So what does all this talk about gears and levers, force, distance, and impedance have to do with hearing? It has to do with energy transfer to the inner ear. We will get to that in a minute; but let’s go to the swimming pool first.
No doubt at some point in your life you stood in the shallow end of a swimming pool and heard all the people talking and kids yelling. Then you dipped your head under water and could not hear the talking very well. Instead, you heard all sorts of underwater noises. Why could you not hear the people talking when you put your head under water? The answer is, “impedance mismatch.”
Air is a low impedance transmission media. It is easy to move air molecules back and forth, so they have to be moved a long distance to transmit energy. Water is a high impedance transmission media. Water molecules are heavy, and don’t need to move very far to transmit energy.
When a sound wave passing through the air hits the surface of the water, the air molecules are too light to push the heavy water molecules, so the sound wave just bounces off the water. When a sound wave traveling through the water reaches the surface, the water molecules move so little that they don’t move the air molecules enough to be heard. The sound wave can’t get out of the water and into the air, so it reflects back into the water.
Whenever there is an impedance mismatch, energy is reflected rather than transferred.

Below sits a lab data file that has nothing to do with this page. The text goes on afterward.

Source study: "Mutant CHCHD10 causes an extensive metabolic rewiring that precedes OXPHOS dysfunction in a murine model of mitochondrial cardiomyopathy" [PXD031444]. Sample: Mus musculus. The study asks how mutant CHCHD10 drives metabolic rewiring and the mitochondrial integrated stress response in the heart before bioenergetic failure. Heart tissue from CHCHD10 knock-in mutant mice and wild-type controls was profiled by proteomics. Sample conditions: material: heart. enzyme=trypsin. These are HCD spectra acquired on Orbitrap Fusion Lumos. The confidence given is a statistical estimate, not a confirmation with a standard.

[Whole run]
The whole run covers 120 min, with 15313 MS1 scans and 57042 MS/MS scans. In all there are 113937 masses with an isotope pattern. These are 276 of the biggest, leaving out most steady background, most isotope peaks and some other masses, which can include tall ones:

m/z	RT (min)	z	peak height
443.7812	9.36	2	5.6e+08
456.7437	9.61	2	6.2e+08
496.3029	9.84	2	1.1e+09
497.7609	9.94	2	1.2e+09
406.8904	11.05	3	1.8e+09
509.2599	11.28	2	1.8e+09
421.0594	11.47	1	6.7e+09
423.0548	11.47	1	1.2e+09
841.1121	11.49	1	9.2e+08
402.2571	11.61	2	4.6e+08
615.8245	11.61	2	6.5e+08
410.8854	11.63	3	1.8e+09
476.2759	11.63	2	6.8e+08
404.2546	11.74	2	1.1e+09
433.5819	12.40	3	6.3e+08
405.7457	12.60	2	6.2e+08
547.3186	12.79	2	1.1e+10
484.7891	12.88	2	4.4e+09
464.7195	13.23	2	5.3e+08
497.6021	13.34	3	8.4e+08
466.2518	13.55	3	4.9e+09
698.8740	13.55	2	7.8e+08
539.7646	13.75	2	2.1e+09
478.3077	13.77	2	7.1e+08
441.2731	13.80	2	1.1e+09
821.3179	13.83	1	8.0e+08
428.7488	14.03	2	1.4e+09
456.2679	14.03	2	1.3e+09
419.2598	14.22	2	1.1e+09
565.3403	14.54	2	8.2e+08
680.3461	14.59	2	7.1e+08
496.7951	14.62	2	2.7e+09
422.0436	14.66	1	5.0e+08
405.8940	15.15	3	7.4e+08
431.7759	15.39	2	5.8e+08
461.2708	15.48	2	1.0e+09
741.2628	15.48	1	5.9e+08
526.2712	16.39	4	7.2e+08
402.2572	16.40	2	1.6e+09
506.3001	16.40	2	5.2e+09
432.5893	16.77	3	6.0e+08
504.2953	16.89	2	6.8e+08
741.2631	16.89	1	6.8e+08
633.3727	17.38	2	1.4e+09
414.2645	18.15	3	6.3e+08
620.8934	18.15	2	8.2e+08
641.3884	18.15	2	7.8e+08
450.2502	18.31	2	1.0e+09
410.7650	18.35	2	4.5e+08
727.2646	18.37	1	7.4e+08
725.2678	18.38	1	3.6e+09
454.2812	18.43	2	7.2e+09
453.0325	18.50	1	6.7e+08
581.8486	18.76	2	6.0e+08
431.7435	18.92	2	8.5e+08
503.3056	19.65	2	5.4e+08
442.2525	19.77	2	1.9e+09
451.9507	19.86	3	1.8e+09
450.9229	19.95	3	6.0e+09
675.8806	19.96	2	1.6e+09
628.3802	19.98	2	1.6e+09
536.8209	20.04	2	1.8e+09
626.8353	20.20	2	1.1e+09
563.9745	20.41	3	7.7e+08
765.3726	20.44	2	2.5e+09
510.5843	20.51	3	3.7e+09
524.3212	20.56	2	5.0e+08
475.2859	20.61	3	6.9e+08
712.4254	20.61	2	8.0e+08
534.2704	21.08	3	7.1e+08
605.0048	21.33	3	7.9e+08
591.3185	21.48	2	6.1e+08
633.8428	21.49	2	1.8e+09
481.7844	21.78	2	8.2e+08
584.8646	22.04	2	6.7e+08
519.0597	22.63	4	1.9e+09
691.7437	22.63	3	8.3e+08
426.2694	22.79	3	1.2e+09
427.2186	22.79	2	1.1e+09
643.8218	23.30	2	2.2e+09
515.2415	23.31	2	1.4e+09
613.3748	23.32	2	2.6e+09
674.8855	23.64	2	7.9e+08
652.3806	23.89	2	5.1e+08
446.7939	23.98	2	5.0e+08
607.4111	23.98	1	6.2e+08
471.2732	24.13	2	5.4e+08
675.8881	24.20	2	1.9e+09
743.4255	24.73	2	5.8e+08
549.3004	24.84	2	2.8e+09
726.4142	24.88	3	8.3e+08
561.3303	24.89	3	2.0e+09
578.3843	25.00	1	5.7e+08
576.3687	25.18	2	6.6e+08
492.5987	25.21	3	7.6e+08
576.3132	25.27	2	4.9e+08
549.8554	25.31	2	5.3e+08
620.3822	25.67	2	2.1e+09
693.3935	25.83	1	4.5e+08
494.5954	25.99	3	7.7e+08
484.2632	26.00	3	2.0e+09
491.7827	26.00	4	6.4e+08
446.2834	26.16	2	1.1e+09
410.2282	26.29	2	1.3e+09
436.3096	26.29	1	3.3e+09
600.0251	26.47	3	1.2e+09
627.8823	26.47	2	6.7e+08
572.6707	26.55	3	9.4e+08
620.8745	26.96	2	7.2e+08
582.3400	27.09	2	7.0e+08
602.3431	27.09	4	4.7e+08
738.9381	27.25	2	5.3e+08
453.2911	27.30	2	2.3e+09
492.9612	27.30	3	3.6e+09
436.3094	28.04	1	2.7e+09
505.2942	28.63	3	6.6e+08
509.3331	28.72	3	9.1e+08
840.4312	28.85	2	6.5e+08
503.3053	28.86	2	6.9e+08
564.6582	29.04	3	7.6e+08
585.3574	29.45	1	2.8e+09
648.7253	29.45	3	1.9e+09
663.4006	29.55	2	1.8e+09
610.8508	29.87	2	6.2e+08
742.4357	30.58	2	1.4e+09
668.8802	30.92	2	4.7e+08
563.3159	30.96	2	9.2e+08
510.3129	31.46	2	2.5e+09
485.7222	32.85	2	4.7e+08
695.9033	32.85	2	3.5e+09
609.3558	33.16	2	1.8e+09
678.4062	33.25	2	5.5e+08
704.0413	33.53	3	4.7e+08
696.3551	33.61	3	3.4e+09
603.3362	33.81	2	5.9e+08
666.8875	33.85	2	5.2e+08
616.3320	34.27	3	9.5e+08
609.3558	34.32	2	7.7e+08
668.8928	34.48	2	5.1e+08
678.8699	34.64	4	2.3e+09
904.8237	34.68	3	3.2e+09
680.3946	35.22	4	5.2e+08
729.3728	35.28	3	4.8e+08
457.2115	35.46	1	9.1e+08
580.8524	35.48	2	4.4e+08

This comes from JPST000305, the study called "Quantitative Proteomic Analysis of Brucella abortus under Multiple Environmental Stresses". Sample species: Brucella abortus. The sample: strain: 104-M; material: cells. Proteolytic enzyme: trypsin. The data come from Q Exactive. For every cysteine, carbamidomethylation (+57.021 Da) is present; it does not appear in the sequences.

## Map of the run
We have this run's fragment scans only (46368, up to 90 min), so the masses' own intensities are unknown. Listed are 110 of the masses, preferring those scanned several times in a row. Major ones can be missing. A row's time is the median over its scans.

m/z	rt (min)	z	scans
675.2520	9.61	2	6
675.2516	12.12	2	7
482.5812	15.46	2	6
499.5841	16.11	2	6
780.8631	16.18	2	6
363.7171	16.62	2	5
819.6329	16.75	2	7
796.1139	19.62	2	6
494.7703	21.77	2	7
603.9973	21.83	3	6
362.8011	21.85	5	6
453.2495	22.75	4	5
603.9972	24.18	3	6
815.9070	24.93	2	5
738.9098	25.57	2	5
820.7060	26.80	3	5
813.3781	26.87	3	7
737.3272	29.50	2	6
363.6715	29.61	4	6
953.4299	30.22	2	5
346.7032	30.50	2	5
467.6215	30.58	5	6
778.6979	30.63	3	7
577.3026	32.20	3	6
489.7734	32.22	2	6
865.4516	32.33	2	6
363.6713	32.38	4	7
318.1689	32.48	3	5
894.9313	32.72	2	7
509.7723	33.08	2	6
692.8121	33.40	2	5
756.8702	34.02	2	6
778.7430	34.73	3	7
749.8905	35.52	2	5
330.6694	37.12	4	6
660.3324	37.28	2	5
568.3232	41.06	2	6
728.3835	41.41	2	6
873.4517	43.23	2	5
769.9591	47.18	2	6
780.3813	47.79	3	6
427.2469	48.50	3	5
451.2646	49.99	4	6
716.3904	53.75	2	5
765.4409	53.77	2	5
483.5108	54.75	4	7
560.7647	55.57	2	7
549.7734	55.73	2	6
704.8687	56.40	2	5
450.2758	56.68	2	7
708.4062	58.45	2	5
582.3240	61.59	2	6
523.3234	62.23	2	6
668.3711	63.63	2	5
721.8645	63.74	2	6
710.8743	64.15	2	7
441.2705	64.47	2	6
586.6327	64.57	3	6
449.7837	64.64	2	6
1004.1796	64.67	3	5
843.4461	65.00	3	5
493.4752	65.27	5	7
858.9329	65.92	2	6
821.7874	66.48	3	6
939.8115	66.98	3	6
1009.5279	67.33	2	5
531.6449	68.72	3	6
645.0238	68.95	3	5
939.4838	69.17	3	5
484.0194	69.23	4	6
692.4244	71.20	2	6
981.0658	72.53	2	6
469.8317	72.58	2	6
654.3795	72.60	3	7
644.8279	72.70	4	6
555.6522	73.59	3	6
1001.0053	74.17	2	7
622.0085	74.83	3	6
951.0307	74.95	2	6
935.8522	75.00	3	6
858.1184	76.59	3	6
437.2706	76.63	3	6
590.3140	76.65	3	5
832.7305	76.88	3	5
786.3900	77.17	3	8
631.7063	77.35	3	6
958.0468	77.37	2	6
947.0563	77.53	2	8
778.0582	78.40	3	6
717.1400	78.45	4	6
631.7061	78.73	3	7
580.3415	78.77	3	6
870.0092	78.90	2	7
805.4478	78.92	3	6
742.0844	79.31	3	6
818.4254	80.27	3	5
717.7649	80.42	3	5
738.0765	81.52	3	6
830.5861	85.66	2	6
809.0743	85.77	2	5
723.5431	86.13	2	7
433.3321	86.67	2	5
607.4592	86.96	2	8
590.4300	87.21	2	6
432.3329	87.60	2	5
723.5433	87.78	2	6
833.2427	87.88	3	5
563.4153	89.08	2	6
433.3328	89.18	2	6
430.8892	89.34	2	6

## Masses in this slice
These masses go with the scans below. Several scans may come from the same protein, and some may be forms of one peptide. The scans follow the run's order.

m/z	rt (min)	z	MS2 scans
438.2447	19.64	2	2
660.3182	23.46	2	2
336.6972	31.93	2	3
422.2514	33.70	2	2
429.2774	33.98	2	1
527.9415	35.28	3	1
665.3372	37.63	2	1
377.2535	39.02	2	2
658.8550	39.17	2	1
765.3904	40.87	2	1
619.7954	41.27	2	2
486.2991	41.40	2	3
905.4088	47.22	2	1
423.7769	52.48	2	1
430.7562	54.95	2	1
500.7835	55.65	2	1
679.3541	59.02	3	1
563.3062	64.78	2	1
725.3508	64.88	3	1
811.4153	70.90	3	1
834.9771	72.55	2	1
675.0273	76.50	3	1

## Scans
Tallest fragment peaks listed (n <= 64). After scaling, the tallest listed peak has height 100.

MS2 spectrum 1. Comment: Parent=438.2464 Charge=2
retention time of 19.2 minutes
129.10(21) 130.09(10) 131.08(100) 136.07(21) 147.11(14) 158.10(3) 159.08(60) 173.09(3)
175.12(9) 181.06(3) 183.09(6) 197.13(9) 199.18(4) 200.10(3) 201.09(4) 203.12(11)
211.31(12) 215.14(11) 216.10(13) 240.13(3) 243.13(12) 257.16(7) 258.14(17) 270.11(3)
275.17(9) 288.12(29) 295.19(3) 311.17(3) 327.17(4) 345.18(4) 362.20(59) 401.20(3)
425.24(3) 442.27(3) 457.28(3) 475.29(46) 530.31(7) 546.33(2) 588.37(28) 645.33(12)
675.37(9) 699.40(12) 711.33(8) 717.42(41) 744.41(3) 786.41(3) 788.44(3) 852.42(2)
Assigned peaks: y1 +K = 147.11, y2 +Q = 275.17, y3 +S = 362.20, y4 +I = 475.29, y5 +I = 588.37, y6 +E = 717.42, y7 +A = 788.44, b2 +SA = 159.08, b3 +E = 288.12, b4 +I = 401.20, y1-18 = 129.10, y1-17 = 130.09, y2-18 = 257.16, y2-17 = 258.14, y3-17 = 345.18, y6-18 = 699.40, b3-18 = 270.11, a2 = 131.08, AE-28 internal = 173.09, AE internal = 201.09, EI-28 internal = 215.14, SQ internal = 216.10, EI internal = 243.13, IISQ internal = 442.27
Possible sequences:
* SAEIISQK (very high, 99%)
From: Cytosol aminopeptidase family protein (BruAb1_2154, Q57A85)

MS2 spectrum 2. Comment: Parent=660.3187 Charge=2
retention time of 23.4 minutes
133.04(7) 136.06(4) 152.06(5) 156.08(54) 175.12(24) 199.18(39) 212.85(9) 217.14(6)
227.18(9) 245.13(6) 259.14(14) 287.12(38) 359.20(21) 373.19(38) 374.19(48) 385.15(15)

The fluid inside your ear is high impedance. The bones in your ear are little levers that trade distance for force. They convert the low impedance sound waves in the air to high impedance sound waves in the fluid in your ear.
Engineers know how difficult it is to achieve the proper impedance matching to facilitate energy transfer. To think that bones that happened to grow in the wrong place (that is, in the ear instead of the jaw) would just happen to have the proper gear ratio to efficiently transfer sound waves from air to liquid, is just foolish.
This is an example of “confirmation bias.” Evolutionists believe that everything happened by accident, so the similarity between the shape of reptilian jaw bones and mammalian ear bones confirms their bias.
The relationship between the reptilian jaw bones and mammalian middle-ear bones was first established on the basis of embryology and comparative anatomy by Reichert (in 1837, before the publication of On the Origin of Species in 1859) and advanced by Gaupp, and this is known as the Reichert–Gaupp Theory. 3
Notice that it stems from the false notion that embryos repeat their evolutionary history as they develop.
Evolutionists also say,
...the discovery that the mammalian malleus and incus were actually homologues of visceral elements of the "reptilian" jaw articulation ... ranks as one of the milestones in the history of comparative biology. 4
It is a milestone on the road to unparallel foolishness!